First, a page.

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Wrinkles in Time

3.97  ·  Rating details ·  1,043 ratings  ·  36 reviews
In April 1992, a discovery was made that changed the way we view the world. Dr. George Smoot, distinguished cosmologist and adventurer, whose quest for cosmic knowledge had taken him from the Brazilian rain forest to the South Pole unveiled his momentous discovery, bringing to light the very nature of the universe. For anyone who has ever looked up at the night sky and won ...more
Paperback, 360 pages
Published October 1st 1994 by Harper Perennial (first published 1994)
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Sep 25, 2013 rated it really liked it  ·  review of another edition
Recommends it for: People who want to know how science really works
I am warned that I should take this book with a pinch of salt, since Smoot may not be telling us the whole truth and nothing but the truth. But dammit, I want to believe him. This is what science should be like: go out and look for the data, no matter what it costs you. At several points, you just can't help comparing him with Indiana Jones.

Smoot started off in the early 70s as a particle physicist, where the norm was already for people to work together in big teams. But he was ambitious, and th
Nick Black
Nov 23, 2008 rated it it was ok
This was a good introduction to the pop aspects of quantum fluctuation, COBE's confirmation of quadrapolar background radiation following Penzias-and-Wilson's discovery of the isotropic 2.725K CMBR (as immortalized on the back of an XKCD shirt I bought the day of release -- the front reads: "SCIENCE: IT WORKS, BITCHES". Huzzah! Popular garb down at the Institute of Technology), and the exciting cosmological research of the late twentieth century. On the con side: Smoot is a ruthless self-propaga ...more
Philip Mills
Mar 21, 2018 rated it it was amazing
I found this book well written and provocative. The author's description of time and its lack of smoothitude (a word I just made up) has occupied my thoughts a great deal since I read the book. It's the sort of book that, and this is the best compliment I can give, made me want to have lunch with the author.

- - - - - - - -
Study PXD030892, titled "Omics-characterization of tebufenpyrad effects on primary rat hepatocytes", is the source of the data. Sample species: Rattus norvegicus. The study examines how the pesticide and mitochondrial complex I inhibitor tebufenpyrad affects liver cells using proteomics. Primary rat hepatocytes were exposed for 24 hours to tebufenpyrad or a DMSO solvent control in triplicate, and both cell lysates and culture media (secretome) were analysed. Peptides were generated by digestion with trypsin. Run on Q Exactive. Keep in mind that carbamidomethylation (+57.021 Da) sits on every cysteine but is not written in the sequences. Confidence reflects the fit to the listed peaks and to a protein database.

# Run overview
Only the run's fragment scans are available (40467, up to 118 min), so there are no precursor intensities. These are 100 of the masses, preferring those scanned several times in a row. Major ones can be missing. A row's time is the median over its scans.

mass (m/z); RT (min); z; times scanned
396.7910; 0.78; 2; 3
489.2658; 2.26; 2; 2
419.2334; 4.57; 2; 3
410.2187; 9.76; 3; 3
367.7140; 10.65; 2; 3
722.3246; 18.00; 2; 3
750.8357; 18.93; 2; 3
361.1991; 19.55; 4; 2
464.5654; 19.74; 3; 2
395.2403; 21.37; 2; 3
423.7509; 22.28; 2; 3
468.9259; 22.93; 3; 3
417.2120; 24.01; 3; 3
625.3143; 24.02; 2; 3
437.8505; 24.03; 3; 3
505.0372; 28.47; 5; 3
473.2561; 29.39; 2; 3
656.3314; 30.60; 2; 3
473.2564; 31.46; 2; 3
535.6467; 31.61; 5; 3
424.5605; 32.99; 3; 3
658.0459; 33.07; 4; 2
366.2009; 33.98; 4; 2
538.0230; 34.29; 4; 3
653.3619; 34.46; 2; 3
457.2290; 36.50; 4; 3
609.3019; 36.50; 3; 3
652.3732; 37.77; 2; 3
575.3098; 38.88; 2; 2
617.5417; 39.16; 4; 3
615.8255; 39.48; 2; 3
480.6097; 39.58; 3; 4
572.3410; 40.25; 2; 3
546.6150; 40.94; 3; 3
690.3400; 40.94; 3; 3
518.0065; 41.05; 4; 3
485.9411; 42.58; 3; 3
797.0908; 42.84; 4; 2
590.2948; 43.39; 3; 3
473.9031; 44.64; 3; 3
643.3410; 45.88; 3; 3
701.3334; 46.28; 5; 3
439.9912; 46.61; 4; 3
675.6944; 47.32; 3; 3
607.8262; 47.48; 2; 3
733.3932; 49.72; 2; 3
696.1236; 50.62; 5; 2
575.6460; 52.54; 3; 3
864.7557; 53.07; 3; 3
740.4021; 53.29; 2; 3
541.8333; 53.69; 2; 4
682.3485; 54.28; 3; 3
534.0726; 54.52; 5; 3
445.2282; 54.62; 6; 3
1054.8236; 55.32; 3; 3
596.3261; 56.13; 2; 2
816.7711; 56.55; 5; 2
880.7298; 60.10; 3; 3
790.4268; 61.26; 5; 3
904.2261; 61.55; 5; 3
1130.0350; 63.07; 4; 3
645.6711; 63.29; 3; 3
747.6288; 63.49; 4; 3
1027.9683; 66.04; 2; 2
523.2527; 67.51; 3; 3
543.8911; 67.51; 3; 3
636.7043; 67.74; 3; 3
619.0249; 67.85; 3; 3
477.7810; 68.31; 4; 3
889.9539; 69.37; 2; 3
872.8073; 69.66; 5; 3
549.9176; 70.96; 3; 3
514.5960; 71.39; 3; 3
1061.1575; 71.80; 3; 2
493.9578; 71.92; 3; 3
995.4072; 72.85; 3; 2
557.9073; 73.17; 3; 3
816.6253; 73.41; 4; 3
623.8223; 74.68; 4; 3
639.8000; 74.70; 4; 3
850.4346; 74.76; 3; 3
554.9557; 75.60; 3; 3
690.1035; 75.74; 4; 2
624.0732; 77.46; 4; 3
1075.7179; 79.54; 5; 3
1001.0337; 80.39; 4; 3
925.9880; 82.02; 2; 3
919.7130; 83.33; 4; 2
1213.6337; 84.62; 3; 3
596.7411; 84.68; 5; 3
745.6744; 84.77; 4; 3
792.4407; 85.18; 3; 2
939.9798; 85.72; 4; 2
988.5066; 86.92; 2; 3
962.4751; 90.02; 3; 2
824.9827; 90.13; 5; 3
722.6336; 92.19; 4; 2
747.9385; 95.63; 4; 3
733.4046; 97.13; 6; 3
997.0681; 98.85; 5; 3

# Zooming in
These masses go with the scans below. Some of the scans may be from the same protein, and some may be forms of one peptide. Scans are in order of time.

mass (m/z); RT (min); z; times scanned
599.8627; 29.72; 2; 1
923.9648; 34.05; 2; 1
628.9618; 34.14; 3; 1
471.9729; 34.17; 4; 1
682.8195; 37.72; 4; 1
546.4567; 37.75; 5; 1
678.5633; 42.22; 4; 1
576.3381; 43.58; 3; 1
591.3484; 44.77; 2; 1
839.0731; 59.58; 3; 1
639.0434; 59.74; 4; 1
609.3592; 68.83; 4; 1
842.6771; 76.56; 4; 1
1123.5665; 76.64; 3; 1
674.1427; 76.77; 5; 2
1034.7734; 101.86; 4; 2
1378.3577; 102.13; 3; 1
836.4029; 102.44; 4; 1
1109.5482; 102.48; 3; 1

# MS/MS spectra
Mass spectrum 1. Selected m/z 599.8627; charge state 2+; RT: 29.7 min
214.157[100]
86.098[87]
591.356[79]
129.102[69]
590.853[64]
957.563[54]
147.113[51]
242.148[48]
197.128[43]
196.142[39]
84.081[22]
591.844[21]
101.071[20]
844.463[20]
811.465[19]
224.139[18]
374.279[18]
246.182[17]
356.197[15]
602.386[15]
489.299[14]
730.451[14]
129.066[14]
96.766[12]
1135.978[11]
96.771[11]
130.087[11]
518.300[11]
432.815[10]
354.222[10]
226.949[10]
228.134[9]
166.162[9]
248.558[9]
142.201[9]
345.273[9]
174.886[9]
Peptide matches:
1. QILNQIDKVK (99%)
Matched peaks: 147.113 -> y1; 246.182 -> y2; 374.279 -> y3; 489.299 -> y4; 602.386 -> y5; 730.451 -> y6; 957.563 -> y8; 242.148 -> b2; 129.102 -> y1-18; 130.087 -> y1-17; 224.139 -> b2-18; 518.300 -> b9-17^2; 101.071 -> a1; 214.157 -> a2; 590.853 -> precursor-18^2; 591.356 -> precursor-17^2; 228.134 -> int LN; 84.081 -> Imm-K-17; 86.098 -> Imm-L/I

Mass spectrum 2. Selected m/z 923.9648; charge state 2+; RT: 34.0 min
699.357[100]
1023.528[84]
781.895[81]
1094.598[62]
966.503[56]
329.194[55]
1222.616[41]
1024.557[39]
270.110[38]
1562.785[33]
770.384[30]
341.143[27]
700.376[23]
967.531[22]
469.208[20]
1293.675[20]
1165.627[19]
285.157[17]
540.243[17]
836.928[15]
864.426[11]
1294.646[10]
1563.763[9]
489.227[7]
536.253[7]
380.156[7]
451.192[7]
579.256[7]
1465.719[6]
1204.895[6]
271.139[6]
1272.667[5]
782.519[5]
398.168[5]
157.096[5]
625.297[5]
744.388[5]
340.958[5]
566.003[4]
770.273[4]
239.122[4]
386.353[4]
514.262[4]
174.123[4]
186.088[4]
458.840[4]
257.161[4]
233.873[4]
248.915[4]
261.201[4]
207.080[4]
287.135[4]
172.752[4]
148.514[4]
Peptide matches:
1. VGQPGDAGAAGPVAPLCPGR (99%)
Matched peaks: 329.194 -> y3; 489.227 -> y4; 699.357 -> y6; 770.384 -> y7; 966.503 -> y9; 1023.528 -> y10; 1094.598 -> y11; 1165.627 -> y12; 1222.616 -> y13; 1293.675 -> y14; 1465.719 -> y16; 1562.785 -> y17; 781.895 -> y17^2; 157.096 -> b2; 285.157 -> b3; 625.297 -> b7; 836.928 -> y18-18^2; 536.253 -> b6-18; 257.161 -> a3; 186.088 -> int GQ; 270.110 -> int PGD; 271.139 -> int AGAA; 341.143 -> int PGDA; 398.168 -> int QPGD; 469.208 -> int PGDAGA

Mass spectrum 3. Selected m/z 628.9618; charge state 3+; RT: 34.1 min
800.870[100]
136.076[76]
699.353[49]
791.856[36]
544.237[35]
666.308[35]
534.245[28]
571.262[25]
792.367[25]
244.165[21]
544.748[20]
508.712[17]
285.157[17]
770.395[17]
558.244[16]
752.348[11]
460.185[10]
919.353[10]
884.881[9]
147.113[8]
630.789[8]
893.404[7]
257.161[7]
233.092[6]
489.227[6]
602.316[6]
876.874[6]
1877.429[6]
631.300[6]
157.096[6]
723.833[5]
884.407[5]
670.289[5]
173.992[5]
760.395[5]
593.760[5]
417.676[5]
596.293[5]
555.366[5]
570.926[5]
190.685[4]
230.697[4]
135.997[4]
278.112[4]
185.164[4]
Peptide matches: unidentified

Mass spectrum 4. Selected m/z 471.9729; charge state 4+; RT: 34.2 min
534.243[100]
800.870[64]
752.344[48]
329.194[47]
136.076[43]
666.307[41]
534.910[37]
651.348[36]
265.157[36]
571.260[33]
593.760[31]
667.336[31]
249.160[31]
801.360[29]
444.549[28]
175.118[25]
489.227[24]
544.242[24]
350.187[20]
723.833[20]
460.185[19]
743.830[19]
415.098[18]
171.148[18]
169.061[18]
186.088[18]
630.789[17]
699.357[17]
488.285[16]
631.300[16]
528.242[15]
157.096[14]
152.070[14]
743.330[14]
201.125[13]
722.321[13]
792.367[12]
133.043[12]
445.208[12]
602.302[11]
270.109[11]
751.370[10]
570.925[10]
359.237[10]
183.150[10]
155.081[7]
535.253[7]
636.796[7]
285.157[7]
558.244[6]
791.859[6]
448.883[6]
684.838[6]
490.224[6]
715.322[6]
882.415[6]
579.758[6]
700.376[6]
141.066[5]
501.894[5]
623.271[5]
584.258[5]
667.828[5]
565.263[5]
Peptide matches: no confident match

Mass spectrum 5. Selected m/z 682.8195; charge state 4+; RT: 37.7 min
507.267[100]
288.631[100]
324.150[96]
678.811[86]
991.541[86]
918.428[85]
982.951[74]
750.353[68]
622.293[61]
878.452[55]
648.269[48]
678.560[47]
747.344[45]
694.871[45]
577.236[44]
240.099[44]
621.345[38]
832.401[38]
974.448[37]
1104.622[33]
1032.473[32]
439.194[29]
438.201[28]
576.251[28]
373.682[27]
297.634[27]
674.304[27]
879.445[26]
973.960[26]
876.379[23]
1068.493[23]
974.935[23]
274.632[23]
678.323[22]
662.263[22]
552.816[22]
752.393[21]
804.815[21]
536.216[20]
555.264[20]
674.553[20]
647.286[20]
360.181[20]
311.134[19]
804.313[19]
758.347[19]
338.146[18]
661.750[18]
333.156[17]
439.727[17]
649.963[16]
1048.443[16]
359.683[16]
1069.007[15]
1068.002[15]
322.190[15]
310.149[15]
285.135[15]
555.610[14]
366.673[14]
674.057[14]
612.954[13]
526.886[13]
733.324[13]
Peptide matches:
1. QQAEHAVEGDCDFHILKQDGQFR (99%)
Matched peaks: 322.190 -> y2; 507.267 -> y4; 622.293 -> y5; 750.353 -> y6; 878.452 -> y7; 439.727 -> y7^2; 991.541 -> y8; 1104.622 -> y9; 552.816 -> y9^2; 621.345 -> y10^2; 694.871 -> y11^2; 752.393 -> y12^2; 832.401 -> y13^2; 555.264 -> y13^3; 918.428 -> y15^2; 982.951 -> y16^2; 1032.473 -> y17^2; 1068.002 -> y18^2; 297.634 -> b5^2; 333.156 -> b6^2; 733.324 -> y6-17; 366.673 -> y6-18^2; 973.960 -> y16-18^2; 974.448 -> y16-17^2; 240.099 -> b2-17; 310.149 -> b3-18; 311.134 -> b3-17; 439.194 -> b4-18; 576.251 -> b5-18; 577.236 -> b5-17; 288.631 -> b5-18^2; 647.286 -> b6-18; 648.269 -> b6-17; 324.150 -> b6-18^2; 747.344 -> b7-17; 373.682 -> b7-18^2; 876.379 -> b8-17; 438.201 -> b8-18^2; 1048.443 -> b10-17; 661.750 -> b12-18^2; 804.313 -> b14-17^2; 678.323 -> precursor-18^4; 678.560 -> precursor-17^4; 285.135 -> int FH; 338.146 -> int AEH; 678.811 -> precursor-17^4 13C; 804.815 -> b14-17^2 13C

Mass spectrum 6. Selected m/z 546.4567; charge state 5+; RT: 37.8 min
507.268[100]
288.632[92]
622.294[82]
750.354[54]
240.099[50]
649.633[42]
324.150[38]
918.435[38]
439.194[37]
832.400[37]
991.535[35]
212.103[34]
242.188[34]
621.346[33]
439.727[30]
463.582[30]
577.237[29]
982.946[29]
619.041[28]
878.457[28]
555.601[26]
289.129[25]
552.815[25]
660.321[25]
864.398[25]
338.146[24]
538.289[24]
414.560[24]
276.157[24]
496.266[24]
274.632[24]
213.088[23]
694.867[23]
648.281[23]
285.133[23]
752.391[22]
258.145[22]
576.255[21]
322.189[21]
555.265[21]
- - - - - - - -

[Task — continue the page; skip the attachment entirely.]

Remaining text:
Jan 21, 2014 rated it really liked it
Shelves: non-fiction
I really enjoyed this book. First, I have a story of how I found this book-I love these kinds of stories. We love the Big Bang Theory sit com on CBS. We find the writing to exceptional, the characters endearing and the situations hysterical. I also love that they really work hard to make the science authentic by having a scientific consultant. They also have very impressive cameo appearances by well-know members of the scientific community. In one episode, our beloved characters are on a train o ...more
G.R. Reader
Almost everything in this book is true. My lawyer strongly suggests I should leave it at that.
Last Ranger
Jan 02, 2013 rated it it was amazing  ·  review of another edition
Taming the Cosmic Zoo:

Written primarily for the layman reader, "Wrinkles in Time" nevertheless attracted a lot of attention from the academic world as well. The authors, Nobel Laureate George Smoot and award-winning journalist Keay Davidson, chronicle a paradigm changing discovery in Cosmology; the texture of the early universe. Part personal memoir and part science-history, Smoot shares his thoughts and insights on the efforts to solve the cosmic mystery of the Big Bang and why the Universe is
Jul 12, 2008 rated it liked it
Recommends it for: Non-scientist science fans
Recommended to Keith by: Paul Davies
I finally got around to reading this because it was referenced in About Time . This was not nearly so well written, but it was an interesting companion read nonetheless.

Both book cover some of the same background, bringing the reader up to speed on certain necessary concepts and the history of astronomy and cosmology. The focus here is a bit more narrow, however, as well it should be since the author is dealing with the story of his own contributions to the science, rather than providing an ove